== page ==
Majority of U.S. Employees “Eager to be Entrepreneurial”


This recent survey of employees in the United States shows that a majority are “eager to be entrepreneurial.” So why aren’t more innovative products and services emerging from those companies?

That’s a good question. What do you think?

If you’re one of those employees who believes you have what it takes to be an entrepreneur, talk to the Kentucky Innovation Network about starting your business. You’ll find plenty of business expertise, a willing ear and someone who is on your side.

Image: Attribution Some rights reserved by music2work2

Secrets of a Turnaround Specialist Retaining Minimum Wage Employees

You want the division to make more money. But, sales are declining, profits have disappeared, morale is low and turnover is the only thing going up.

 I recently worked with a client who had a facility that was only partially utilized. The company had a contract to produce product for the Federal Government and was only producing about 2/3 of the amount due to internal issues. The problem was identified by the client as being the unavailability of a willing and capable local workforce. Outside of a core group of very capable and reliable employees, the company has been unable to hire and retain enough employees to produce the required product that management would like to manufacture at this location. It had been concluded that the local population would rather live off welfare or even do nothing than work. Efforts to recruit and train employees had failed. After a short period of time these employees stop showing up to work. These efforts cost the company both time and money.

 I met with the Plant Manager to understand why the division was having problems attracting and retaining employees. I also evaluated their overall operation to determine if there were any opportunities for increasing productivity.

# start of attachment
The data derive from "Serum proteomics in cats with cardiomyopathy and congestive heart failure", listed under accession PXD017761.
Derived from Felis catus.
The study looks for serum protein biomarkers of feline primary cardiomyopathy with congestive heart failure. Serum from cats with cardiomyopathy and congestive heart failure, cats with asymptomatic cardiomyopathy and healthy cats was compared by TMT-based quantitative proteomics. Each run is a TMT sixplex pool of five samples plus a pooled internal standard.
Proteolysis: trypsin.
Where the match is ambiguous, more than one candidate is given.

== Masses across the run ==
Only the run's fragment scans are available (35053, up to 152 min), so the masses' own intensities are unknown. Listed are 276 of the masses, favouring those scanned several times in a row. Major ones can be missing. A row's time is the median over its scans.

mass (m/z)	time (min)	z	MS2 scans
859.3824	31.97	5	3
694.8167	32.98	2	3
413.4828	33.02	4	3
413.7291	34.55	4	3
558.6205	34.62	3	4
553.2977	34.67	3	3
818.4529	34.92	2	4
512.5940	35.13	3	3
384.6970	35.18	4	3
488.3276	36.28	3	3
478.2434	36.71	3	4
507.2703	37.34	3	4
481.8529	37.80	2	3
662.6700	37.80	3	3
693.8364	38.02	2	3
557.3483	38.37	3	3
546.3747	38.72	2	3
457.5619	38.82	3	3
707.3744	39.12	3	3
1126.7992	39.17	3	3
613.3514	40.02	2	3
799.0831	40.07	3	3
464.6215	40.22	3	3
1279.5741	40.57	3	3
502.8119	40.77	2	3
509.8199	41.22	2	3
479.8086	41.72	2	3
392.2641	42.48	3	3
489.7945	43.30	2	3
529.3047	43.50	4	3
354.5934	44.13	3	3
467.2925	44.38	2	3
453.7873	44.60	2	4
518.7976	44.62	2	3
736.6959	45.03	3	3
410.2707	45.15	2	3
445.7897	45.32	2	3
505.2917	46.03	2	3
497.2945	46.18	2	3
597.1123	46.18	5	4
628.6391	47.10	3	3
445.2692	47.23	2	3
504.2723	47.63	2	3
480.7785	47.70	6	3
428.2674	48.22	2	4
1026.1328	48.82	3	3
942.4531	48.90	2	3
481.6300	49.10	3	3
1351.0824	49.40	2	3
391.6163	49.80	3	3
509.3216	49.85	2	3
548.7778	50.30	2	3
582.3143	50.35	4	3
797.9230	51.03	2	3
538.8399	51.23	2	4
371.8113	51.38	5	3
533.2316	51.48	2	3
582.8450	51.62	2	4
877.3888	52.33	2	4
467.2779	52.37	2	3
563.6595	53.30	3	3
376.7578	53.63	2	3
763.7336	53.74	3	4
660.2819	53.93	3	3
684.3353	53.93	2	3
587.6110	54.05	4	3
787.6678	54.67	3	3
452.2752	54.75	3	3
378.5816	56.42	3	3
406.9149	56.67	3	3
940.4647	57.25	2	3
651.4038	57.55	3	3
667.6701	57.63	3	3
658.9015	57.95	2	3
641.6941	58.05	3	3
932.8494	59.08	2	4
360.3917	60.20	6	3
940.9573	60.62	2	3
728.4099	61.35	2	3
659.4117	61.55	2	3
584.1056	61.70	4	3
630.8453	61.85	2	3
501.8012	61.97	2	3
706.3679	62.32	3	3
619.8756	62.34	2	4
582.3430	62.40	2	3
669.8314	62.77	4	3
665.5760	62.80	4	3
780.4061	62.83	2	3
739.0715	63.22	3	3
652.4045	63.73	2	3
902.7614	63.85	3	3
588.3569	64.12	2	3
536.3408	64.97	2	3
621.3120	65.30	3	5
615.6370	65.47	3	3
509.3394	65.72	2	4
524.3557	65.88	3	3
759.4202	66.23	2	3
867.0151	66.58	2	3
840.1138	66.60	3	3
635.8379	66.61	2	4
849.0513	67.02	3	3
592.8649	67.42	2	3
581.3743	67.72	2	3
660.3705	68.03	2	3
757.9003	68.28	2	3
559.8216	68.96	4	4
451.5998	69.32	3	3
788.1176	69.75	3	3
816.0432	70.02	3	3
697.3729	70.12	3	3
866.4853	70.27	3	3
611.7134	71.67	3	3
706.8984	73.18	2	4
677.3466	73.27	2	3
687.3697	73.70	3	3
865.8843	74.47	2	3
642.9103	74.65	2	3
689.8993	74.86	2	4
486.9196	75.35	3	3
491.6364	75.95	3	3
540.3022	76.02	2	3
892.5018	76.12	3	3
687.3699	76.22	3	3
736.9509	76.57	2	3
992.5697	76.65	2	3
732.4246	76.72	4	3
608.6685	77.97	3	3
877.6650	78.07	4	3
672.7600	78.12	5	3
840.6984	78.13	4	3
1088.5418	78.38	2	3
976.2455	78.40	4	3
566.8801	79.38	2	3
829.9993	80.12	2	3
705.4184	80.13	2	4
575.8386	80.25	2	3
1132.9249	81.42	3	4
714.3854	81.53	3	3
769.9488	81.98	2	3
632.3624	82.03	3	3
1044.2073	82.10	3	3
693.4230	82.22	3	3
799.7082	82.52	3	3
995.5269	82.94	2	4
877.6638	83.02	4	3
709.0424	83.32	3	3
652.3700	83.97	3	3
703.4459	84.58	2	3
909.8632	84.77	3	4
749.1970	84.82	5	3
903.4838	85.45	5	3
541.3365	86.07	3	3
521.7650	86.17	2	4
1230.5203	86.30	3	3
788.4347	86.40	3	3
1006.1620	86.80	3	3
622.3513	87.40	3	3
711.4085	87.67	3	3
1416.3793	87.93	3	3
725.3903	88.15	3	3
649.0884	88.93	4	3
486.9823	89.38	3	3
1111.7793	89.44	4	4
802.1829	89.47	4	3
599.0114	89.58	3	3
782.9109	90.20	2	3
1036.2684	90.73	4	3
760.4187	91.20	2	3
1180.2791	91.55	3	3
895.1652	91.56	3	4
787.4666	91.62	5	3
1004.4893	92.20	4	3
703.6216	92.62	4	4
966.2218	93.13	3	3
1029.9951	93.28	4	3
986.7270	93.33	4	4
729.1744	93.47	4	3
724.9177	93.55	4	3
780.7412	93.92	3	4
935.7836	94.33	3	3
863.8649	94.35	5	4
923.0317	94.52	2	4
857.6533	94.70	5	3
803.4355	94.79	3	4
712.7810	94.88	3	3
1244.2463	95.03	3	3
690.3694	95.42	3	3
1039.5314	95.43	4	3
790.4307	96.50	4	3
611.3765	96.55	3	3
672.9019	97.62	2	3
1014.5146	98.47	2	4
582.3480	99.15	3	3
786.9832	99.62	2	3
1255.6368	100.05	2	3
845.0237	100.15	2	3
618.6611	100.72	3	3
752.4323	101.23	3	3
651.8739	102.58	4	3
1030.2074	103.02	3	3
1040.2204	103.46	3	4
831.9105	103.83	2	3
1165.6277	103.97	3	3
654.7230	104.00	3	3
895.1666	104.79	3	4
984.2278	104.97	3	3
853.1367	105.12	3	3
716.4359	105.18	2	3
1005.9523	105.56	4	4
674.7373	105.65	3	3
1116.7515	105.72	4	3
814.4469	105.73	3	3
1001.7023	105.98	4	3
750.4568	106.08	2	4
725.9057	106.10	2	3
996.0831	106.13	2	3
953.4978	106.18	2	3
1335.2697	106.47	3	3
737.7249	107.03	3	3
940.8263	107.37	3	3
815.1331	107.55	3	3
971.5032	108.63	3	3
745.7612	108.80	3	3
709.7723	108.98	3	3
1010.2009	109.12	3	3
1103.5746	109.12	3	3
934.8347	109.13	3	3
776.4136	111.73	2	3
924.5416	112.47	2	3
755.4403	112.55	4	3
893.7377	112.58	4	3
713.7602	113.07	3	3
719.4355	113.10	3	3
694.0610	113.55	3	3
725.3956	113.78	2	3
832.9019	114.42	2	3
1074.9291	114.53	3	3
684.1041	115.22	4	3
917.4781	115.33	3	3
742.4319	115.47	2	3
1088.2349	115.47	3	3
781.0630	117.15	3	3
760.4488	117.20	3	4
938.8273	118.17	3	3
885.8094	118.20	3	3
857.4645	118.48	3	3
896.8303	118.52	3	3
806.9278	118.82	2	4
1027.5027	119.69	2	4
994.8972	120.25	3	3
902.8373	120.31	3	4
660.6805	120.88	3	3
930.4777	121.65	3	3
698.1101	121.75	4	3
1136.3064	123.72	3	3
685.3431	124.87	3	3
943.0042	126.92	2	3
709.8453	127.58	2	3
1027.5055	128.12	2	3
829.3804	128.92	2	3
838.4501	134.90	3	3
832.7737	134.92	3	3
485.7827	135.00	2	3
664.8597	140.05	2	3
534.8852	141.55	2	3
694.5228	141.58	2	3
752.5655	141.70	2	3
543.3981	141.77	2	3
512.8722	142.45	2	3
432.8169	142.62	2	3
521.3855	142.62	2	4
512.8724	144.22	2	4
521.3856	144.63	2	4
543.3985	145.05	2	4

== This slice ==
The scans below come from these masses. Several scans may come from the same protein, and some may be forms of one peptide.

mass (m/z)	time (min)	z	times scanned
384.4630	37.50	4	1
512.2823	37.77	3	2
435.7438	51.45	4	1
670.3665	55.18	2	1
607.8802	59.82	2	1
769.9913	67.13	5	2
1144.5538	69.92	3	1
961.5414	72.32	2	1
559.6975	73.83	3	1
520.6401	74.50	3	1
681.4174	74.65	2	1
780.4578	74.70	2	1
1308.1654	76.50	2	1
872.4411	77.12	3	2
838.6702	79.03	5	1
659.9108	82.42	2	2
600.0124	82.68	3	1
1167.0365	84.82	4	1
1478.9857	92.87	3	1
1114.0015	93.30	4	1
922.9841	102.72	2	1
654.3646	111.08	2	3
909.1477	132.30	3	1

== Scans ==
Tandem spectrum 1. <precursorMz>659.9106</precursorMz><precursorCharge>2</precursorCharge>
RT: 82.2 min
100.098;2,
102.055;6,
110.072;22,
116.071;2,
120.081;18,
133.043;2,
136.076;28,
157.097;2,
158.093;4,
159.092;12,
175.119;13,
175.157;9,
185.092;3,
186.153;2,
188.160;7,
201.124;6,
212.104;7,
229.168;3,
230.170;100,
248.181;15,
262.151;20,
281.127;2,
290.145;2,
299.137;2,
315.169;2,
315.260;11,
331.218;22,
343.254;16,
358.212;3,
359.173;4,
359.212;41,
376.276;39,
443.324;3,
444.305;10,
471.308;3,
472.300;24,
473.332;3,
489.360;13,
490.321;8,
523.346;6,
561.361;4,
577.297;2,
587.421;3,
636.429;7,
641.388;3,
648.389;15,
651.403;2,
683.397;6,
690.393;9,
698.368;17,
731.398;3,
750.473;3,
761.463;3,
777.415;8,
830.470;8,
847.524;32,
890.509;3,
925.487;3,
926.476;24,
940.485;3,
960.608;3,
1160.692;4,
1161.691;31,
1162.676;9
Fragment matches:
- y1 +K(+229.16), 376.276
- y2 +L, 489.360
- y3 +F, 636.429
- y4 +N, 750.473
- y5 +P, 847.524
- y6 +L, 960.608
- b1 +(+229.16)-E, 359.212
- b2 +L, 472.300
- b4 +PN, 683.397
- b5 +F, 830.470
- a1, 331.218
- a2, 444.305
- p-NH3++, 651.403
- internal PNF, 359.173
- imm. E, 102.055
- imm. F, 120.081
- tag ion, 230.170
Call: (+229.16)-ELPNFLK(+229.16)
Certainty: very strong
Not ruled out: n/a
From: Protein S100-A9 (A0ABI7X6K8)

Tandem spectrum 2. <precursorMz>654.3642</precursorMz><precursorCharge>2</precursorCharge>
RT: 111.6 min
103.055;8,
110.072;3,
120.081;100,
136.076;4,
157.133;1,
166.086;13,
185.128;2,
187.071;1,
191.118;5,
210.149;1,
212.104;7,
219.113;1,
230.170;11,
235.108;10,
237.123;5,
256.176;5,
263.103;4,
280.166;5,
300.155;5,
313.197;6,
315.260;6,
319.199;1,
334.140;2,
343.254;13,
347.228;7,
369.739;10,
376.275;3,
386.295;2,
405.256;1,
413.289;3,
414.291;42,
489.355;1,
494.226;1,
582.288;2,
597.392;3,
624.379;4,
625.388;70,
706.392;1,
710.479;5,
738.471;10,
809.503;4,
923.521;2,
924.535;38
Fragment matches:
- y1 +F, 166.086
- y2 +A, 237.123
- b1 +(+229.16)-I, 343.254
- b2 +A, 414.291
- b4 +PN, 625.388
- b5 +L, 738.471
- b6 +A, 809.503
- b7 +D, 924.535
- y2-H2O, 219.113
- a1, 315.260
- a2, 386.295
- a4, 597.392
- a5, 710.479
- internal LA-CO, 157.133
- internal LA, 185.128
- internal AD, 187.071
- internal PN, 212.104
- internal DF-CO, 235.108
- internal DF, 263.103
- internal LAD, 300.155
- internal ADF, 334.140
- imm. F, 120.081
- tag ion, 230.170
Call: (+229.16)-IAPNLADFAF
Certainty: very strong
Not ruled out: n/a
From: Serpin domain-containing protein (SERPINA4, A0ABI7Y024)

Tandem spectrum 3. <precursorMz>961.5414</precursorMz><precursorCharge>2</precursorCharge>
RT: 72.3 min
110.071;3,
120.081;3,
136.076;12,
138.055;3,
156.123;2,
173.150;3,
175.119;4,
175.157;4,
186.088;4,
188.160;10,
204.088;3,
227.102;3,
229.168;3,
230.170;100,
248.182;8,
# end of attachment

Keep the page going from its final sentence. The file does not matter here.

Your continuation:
It turned out that the owners were the problem. By treating new hires as lazy, stupid and most likely on drugs and then treating them with no respect they created a hostile environment that no one wanted to be in. The employees who had been there for some time stayed as they had nowhere else to go to earn the same compensation with their skills, but the new hires would leave as soon as they could.

 With much hesitation I convinced the Plant Manager to start treating all people including new hires with respect. We profiled the typical hire and then asked the staff what they would want in addition to salary at a place of employment.  Once we got started implementing these changes, things like group lunches, seating people in clusters so they could chat, improving the kitchen and lunchroom, the rumors slowly changed to excited whispers as the changes started becoming recognized as the norm. What kind of changes? In every case, the changes came from within the organization from the people already there.

 If you have an underperforming organization, contact us at the Kentucky Innovation Network at our website and follow us on Twittere

Making a Compelling Business Case for Funding Opportunities

The Kentucky Innovation Network works with many clients helping them get “investment ready”. The example of feedback to a client below is typical. If you see yourself in this discussion, contact us to see if we can help.

While many companies have a detailed plan, the targeted audience will want you to simply state the business you are in, who your target customers are, and what products are intended for each of these customers. In each of these market areas you will need to outline the positive and negative attributes of your products and why you will be able to get customers to convert to your solutions.

For example, you might say “the rapidly growing market relies on materials presently costing $20/kg. Our technology reduces that cost to less than $5/kg while increasing the energy density by 50% resulting in an 8x decrease in cost. Currently, the market is buying $3 billion worth of these materials and the share of this market that we can immediately target is $500 million.”

“The materials we will target include X, Y and Z. We will also license our technology and consult on the design of large scale manufacturing equipment.

“To understand this application, I have included a brief sketch of the components that go into several types of specialized end products for the automotive and large scale energy storage (smart grid) applications.“